There seems to be different approaches taken by supermarkets over limited sales of some products, with Countdown not having any in place on products apart from Panadol and Ibuprofen.
Countdown corporate affairs general manager Kiri Hannifin told Morning Report they have found that putting restrictions in place could be counterproductive.
"If we needed restrictions, if people were buying too much or we were short of stock, we would put restrictions in place. But we don't need to at the moment," Hannifin said.
"We've only got a limit on Panadol and Ibuprofen, but that's not to do with Covid, that's to do with the Coroner's recommendation around misuse."
Restrictions could raise anxiety instead of prevent panic-buying, she said.
"And that's counterproductive because it just wipes out the shelves ... we think it causes unnecessary concern.
Finance Minister Grant Robertson has already warned that it is "inevitable" there will be some impact on the supply-chain as Omicron spreads in the community, but he said officials would be working to minimise disruption.
If there was surge in buying as a result of disruption in the supply, as witnessed in Australia, then Countdown could easily bring in restrictions in a matter of hours, Hannifin said.
"It's been very difficult for our business in Australia and they saw significant disruption and lots of supply issues in stores, that started basically in the farm or in the food plant," she said.
"So, we're planning for it. I guess we've expected it before now. We were sort of thinking we might see some problems or some issues last week, but we're doing pretty well as a country, so we're … kind of bracing ourselves for disruption, but not seeing it at the moment.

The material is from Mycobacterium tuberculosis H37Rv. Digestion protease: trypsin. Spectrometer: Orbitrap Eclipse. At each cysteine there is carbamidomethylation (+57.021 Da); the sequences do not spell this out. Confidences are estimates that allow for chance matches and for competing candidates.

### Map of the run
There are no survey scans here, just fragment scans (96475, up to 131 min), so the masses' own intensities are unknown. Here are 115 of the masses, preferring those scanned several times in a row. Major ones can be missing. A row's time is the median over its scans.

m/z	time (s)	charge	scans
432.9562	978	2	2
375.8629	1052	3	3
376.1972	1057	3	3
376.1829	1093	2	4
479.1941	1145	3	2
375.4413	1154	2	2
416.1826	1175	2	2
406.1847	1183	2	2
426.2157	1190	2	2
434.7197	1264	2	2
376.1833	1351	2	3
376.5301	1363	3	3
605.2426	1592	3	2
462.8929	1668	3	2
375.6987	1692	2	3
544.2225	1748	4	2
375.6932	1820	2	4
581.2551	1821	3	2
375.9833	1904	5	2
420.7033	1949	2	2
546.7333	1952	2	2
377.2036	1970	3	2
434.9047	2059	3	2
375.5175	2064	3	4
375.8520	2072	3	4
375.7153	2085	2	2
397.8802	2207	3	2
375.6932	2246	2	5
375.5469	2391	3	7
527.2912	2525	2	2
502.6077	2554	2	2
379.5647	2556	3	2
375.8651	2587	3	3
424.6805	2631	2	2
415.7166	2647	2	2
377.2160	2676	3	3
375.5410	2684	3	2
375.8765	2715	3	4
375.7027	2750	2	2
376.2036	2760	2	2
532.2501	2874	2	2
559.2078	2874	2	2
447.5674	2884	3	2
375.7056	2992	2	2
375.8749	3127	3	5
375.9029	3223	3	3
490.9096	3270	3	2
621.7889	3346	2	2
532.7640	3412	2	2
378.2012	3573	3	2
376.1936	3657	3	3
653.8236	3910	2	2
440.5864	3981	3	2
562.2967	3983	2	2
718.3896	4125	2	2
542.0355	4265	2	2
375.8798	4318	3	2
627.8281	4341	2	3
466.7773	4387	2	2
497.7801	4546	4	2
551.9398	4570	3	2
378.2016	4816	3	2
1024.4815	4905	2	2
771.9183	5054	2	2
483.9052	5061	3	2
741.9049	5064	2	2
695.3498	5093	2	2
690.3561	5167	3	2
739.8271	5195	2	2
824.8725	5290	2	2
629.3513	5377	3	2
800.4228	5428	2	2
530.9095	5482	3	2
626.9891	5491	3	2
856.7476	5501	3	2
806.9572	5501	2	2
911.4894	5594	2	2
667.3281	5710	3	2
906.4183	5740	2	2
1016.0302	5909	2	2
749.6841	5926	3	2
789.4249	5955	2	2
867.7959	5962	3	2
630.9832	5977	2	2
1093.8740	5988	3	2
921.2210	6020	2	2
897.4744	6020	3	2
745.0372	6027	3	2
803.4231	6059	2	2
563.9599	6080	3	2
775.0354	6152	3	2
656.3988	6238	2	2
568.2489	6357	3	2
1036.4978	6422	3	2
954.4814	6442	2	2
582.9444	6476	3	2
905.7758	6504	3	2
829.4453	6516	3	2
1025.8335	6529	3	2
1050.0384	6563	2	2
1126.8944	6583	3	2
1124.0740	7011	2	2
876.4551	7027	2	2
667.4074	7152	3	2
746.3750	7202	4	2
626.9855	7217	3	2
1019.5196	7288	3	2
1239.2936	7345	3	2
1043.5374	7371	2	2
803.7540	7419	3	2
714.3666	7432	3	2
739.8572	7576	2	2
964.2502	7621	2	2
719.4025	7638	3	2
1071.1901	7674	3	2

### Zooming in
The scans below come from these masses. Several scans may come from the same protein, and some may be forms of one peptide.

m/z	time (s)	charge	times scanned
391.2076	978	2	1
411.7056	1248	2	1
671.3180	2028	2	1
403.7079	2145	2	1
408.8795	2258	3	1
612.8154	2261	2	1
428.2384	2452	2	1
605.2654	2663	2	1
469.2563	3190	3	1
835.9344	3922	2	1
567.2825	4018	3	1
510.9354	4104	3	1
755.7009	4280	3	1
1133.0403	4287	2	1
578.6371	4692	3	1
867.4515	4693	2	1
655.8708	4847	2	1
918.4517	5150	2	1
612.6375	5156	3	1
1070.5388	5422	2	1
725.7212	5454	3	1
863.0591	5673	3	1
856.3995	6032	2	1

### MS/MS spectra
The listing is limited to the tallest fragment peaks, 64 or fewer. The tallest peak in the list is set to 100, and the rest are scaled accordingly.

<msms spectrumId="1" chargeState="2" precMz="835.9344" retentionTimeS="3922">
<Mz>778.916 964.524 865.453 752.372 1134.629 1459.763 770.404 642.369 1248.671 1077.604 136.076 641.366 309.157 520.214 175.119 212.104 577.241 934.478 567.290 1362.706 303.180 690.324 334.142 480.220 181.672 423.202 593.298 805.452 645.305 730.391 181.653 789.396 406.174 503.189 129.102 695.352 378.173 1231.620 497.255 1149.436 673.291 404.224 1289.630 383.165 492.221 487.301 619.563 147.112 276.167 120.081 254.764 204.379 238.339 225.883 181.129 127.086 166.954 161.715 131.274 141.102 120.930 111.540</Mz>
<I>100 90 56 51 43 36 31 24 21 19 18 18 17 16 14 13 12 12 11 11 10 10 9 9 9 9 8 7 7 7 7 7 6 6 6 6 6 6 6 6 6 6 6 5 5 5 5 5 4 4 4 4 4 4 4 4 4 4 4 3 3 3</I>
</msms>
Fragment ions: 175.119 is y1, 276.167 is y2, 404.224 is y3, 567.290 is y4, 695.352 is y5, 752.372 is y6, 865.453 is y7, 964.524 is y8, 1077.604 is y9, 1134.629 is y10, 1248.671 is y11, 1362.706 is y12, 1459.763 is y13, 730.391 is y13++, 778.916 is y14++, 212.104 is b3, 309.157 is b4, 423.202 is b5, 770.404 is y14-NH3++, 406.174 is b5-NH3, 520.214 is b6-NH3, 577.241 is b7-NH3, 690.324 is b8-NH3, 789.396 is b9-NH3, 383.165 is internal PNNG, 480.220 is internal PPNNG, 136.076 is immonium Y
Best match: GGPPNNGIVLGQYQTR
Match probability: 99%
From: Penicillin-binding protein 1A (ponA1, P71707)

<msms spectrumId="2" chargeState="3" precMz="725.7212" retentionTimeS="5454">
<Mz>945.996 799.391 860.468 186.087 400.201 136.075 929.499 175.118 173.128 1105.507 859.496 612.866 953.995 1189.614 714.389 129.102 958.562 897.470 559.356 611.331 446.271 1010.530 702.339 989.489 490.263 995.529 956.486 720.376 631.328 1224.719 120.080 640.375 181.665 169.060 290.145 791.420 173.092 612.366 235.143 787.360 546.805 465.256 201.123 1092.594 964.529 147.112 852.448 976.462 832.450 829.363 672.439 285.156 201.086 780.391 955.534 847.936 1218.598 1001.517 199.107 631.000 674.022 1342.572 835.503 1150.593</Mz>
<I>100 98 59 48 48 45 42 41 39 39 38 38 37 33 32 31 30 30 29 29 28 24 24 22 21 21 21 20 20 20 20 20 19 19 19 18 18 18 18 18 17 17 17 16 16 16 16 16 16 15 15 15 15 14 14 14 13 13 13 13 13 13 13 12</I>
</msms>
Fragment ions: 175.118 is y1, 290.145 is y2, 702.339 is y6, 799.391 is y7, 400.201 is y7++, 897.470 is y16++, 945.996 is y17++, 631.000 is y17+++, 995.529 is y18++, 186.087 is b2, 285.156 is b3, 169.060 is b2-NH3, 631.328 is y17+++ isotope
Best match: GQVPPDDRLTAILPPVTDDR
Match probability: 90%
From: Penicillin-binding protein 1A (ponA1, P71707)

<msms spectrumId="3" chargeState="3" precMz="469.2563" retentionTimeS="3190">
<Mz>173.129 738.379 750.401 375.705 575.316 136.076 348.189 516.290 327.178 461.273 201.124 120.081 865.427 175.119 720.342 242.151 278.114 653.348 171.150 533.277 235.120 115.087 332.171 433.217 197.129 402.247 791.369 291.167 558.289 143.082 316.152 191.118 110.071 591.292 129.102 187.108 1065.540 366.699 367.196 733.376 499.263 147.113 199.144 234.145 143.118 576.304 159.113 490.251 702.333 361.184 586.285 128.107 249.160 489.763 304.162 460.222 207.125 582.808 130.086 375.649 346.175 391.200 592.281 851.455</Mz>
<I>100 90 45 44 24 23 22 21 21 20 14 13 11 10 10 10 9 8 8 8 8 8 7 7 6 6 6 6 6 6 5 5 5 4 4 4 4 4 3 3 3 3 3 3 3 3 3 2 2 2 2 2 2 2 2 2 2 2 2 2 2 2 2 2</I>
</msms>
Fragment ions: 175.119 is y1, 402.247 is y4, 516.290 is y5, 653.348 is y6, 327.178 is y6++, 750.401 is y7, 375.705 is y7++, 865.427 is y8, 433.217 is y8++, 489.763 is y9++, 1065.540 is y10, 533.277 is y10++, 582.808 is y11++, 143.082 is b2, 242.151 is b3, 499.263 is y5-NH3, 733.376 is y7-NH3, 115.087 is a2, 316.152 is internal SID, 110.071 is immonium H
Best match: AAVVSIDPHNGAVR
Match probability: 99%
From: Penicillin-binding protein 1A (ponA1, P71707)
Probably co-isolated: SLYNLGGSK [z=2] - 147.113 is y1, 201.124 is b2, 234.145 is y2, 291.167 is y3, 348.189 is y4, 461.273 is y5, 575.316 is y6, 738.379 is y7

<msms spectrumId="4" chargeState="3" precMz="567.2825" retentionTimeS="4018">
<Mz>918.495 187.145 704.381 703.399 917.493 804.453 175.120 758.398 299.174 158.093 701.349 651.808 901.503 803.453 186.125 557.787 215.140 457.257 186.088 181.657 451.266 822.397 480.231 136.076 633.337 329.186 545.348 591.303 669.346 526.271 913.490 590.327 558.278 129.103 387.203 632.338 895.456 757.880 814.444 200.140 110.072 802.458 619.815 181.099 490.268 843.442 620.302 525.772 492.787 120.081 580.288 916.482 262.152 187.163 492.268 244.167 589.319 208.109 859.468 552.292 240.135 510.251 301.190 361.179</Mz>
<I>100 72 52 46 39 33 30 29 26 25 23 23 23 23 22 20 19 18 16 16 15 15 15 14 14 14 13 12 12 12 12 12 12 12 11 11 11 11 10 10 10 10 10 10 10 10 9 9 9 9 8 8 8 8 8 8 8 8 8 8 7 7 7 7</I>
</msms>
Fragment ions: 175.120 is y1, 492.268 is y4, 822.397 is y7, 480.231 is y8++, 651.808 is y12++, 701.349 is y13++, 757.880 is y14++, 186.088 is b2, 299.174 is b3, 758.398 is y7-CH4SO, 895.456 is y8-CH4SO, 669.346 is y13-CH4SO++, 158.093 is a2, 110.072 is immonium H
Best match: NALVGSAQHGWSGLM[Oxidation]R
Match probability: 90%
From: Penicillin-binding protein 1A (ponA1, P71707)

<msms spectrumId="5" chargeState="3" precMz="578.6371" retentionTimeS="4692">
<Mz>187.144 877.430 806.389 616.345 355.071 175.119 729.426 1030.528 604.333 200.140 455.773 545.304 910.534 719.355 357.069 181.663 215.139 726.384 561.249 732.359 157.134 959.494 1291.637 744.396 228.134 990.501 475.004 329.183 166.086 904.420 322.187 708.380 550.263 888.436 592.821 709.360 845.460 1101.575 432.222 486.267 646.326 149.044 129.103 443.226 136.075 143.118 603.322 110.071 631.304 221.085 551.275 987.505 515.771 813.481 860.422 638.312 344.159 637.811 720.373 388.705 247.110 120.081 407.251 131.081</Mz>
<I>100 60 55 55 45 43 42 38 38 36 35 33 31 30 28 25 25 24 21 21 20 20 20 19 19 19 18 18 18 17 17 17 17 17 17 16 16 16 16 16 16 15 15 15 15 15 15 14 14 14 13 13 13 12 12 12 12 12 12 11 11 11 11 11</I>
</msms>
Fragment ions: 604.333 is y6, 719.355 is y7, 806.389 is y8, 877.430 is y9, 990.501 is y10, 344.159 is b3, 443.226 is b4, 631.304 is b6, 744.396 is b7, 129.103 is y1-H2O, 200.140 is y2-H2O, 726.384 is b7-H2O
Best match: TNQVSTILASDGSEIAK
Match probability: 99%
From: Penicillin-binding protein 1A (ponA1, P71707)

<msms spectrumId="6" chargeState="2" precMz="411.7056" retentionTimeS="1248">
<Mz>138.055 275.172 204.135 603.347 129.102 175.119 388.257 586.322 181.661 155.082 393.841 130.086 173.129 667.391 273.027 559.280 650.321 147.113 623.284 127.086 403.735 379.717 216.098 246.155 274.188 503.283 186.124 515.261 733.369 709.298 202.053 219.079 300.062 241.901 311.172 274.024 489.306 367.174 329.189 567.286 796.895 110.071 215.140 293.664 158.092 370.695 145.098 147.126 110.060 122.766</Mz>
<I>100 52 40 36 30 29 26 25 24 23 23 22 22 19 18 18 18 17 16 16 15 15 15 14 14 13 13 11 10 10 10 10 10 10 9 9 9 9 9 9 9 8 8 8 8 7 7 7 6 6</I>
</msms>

"But if it's like Australia, it will be a bit difficult for us and Kiwis will have to be a little bit patient because there will be some gaps on the shelves, but hopefully if we keep going like we're doing at the moment as a country and scanning in and testing and wearing masks, we might not see it so significant."
Countdown was also preparing for up to 30 percent of staff to be away at any one time, at any site, Hannifin said.
"We've got different plans, depending on where that is in the country. So for Auckland or Wellington, it's very easy to manage, [but] it's much harder to manage in Taupō or Queenstown, where there's only one store.
"And of course, the distribution centres - we need sort of 85 percent of our team to be there to run [it], so we've got different sort of Covid protocols depending on where we are and what we're doing."
There is already one store where a section has had to be closed down because of team members isolating, Hannifin said.
"So we're already sort of doing it, but nowhere near as impactful as it was last August when we had 3000 people away, so we closed nine stores in Auckland to kind of deal with it. So we can close stores, we can reduce hours, we can close the deli or the bakery, we can close down a particular aisle."
She said they were very mindful of regions where there was only store supplying them.
"In those areas, like for example, Dargaville, we're looking at whether we'll do you know RAT [rapid antigen] testing in that store to kind of have elevated Covid controls, stop online delivery, really kind of reduce the service to very basic food and grocery so that we can run with say 60 percent of the team."
But it was not just about the logistics of keeping a store open and running, Hannifin said they wanted to ensure the well-being of staff too.